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Cortney is a transformational coach, writer, speaker, mentor for Highly Sensitive Badasses TM, and founder of the coaching program: The Sensitive Badass Badass Personal Coaching Program and the Sensitive Badass Sisterhood. She is passionate about helping women tap into their unique brilliance through divine self-care so they can live their highest purpose and reach their full potential. She offers private and group transformational and empowerment coaching programs for highly sensitive and empathic women.

Cortney earned a B.A. from Vassar College in Art History and a Masters of Architecture from Catholic University. Following her heart later in life, she became certified as a health coach with the Institute of Integrative Nutrition. She became a “health architect,” dealing with her own health crisis and struggle to manage anxiety and depression. She is also a proud graduate of Mama Gena’s School of Womanly Arts Mastery program, a NYC institution that teaches women to use the power of pleasure to have their way with the world.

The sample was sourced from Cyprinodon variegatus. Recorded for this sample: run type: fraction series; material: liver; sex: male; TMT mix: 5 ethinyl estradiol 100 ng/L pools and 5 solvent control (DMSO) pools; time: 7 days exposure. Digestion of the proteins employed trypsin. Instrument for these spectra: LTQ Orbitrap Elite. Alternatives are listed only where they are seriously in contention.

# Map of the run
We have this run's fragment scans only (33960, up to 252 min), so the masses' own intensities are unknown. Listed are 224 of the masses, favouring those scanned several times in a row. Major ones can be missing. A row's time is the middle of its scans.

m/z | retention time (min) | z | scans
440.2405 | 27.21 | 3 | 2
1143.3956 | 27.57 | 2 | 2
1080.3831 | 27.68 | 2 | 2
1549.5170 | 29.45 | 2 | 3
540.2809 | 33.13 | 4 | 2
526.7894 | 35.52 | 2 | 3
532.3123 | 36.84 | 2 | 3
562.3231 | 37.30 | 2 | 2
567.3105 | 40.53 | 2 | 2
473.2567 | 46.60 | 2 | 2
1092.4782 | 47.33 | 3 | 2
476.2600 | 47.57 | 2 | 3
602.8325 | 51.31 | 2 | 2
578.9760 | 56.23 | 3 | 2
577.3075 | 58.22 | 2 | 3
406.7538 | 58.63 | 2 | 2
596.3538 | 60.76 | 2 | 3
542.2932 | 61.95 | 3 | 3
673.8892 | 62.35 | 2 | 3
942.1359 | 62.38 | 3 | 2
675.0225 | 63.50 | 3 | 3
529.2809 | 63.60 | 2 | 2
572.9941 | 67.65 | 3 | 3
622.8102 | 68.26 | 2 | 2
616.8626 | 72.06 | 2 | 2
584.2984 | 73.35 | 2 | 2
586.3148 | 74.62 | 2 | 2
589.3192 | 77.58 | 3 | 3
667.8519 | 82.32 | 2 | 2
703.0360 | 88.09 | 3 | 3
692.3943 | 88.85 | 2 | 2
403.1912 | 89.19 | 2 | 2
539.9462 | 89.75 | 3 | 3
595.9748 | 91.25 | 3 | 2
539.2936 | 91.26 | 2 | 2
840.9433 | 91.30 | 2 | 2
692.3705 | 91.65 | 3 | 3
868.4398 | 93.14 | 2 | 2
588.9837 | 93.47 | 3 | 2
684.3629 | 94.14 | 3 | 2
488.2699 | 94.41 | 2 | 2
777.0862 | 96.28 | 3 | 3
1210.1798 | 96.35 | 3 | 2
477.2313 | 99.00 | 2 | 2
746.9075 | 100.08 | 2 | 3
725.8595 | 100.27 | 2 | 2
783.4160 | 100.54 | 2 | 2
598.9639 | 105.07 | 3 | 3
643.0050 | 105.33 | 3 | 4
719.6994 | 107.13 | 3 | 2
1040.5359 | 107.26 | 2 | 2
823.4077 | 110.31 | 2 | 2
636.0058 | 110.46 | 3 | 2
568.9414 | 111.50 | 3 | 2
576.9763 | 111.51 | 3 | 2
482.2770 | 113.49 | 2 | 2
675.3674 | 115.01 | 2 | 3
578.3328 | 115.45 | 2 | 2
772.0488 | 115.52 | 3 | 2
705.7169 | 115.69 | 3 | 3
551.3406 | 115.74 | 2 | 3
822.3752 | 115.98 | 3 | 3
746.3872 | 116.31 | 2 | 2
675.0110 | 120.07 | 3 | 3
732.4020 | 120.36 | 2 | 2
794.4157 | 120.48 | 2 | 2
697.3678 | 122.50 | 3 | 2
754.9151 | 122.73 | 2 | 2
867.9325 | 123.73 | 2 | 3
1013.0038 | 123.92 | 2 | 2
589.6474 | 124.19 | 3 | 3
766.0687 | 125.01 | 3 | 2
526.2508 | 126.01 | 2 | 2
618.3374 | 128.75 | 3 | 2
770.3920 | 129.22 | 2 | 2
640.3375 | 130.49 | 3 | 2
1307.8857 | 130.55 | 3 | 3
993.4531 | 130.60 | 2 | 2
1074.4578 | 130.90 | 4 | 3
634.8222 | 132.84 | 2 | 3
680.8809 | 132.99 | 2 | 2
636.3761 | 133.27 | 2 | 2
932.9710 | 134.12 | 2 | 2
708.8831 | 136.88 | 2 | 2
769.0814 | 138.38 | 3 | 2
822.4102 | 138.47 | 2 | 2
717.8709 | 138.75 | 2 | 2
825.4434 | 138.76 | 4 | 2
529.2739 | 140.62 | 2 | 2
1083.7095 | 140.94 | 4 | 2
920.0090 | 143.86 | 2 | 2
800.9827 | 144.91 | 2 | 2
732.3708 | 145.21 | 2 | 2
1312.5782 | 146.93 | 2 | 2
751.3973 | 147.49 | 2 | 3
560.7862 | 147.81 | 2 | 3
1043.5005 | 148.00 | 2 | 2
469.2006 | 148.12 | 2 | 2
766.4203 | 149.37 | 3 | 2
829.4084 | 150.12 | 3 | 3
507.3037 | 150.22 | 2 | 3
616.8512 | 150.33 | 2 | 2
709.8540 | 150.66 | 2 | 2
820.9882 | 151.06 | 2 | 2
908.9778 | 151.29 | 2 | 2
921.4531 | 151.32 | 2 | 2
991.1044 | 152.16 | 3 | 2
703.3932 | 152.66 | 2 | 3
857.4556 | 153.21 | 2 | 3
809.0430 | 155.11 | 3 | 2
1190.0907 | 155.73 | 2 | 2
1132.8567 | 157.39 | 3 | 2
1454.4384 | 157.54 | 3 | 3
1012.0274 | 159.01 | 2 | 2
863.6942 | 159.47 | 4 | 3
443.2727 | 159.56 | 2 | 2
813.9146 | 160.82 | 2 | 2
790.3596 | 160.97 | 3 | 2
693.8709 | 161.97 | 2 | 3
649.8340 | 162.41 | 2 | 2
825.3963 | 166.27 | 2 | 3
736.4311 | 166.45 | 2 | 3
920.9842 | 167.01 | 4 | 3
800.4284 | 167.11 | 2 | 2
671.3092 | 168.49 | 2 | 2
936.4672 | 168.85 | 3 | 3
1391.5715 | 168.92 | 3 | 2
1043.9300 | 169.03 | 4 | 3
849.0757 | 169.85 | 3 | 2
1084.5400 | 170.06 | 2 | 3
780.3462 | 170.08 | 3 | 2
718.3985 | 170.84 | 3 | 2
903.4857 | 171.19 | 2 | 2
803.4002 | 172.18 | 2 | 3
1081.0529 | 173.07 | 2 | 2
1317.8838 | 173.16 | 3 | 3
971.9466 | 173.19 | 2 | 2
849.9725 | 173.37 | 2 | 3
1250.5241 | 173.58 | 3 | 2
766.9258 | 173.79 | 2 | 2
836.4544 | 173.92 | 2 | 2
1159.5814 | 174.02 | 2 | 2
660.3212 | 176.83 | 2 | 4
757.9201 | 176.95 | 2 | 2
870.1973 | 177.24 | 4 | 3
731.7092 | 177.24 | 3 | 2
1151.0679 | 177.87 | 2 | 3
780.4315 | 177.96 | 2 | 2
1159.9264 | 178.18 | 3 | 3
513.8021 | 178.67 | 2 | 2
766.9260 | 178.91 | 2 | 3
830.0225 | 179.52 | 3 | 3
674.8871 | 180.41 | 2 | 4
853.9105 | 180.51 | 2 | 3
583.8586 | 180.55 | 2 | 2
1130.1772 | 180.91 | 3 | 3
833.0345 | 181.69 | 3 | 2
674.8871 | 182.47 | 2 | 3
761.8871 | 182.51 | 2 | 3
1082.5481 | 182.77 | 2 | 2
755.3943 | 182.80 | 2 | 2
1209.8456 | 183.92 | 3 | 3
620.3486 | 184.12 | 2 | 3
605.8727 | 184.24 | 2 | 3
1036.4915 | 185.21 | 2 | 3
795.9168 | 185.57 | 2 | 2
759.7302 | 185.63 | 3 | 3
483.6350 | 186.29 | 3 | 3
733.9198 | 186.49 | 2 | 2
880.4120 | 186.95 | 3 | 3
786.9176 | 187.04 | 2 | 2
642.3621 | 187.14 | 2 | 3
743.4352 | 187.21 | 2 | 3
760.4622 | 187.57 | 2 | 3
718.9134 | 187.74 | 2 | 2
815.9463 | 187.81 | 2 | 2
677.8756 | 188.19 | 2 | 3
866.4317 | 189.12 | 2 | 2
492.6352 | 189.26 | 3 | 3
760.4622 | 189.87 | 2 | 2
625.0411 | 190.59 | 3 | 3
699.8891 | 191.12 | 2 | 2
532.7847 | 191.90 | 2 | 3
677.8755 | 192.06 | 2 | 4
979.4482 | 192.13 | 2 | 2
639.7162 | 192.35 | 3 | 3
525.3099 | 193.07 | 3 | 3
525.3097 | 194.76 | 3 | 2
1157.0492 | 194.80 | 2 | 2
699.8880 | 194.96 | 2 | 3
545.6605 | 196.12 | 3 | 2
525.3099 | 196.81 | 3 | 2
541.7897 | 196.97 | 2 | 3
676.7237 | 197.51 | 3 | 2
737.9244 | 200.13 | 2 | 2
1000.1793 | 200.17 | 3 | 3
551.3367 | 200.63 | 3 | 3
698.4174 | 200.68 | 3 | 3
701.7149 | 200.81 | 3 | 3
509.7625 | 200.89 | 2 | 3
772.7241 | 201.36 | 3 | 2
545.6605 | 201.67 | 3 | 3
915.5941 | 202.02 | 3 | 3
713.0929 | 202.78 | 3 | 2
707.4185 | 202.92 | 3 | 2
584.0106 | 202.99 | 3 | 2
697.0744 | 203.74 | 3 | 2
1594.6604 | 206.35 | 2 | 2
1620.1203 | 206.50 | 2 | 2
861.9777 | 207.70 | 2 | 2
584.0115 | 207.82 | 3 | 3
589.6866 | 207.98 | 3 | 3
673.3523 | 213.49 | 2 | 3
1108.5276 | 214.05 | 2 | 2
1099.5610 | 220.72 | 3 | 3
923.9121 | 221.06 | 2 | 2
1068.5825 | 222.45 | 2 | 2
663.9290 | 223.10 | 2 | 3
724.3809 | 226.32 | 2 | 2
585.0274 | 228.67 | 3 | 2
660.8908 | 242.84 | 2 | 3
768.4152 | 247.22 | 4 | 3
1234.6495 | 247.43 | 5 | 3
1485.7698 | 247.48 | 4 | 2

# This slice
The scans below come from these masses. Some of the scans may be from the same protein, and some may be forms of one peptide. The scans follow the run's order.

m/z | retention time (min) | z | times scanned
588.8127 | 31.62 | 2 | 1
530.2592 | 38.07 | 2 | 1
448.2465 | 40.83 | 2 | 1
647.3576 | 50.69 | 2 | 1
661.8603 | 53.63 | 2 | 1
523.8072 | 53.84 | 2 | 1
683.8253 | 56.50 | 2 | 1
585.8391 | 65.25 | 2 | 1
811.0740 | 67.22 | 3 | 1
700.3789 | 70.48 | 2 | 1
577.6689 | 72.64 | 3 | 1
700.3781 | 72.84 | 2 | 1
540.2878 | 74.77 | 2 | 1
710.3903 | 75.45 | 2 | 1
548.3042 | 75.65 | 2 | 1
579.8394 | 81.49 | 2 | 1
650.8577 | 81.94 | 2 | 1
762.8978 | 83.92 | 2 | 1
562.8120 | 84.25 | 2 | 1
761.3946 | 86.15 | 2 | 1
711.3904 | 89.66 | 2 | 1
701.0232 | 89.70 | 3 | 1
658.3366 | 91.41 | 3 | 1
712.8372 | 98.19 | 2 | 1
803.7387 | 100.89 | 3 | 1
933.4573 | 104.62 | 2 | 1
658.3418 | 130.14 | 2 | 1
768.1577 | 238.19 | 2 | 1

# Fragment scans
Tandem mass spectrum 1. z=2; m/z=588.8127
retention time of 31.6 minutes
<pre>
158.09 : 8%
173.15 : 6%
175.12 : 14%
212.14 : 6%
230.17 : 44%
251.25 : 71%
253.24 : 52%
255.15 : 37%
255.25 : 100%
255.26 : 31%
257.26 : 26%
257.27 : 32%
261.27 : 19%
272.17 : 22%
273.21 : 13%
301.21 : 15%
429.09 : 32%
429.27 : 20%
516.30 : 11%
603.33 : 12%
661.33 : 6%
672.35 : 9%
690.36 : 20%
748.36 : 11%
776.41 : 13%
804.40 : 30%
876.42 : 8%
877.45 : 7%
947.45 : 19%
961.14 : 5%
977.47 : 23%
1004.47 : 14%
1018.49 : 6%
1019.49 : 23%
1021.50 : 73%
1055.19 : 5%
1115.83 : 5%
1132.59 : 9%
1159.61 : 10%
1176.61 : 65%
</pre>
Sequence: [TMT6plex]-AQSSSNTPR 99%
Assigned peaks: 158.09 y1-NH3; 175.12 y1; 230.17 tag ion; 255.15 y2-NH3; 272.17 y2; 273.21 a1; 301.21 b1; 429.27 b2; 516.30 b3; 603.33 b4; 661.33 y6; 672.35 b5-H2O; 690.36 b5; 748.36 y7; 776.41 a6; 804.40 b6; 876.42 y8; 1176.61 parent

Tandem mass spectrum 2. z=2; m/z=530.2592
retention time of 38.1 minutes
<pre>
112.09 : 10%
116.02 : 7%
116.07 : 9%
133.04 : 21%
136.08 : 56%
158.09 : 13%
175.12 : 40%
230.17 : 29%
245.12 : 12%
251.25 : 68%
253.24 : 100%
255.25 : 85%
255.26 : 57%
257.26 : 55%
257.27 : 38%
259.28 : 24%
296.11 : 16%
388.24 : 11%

Cortney lives in Baltimore with her 2 kids, her dog and her husband. A passionate traveler, photographer, gardener and foodie, when she isn’t dancing or listening to music (her favorite things!), Cortney is all about engaging all of her senses in service to her inner badass—and awakening the inner badass in every highly sensitive person she encounters!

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2 Comments
 
  1. Nancy Rosenberg June 23, 2016 at 1:37 am Reply

    A very helpful post. I always benefit from being reminded of these concepts. I especially appreciate “The Obstacle is the Path”.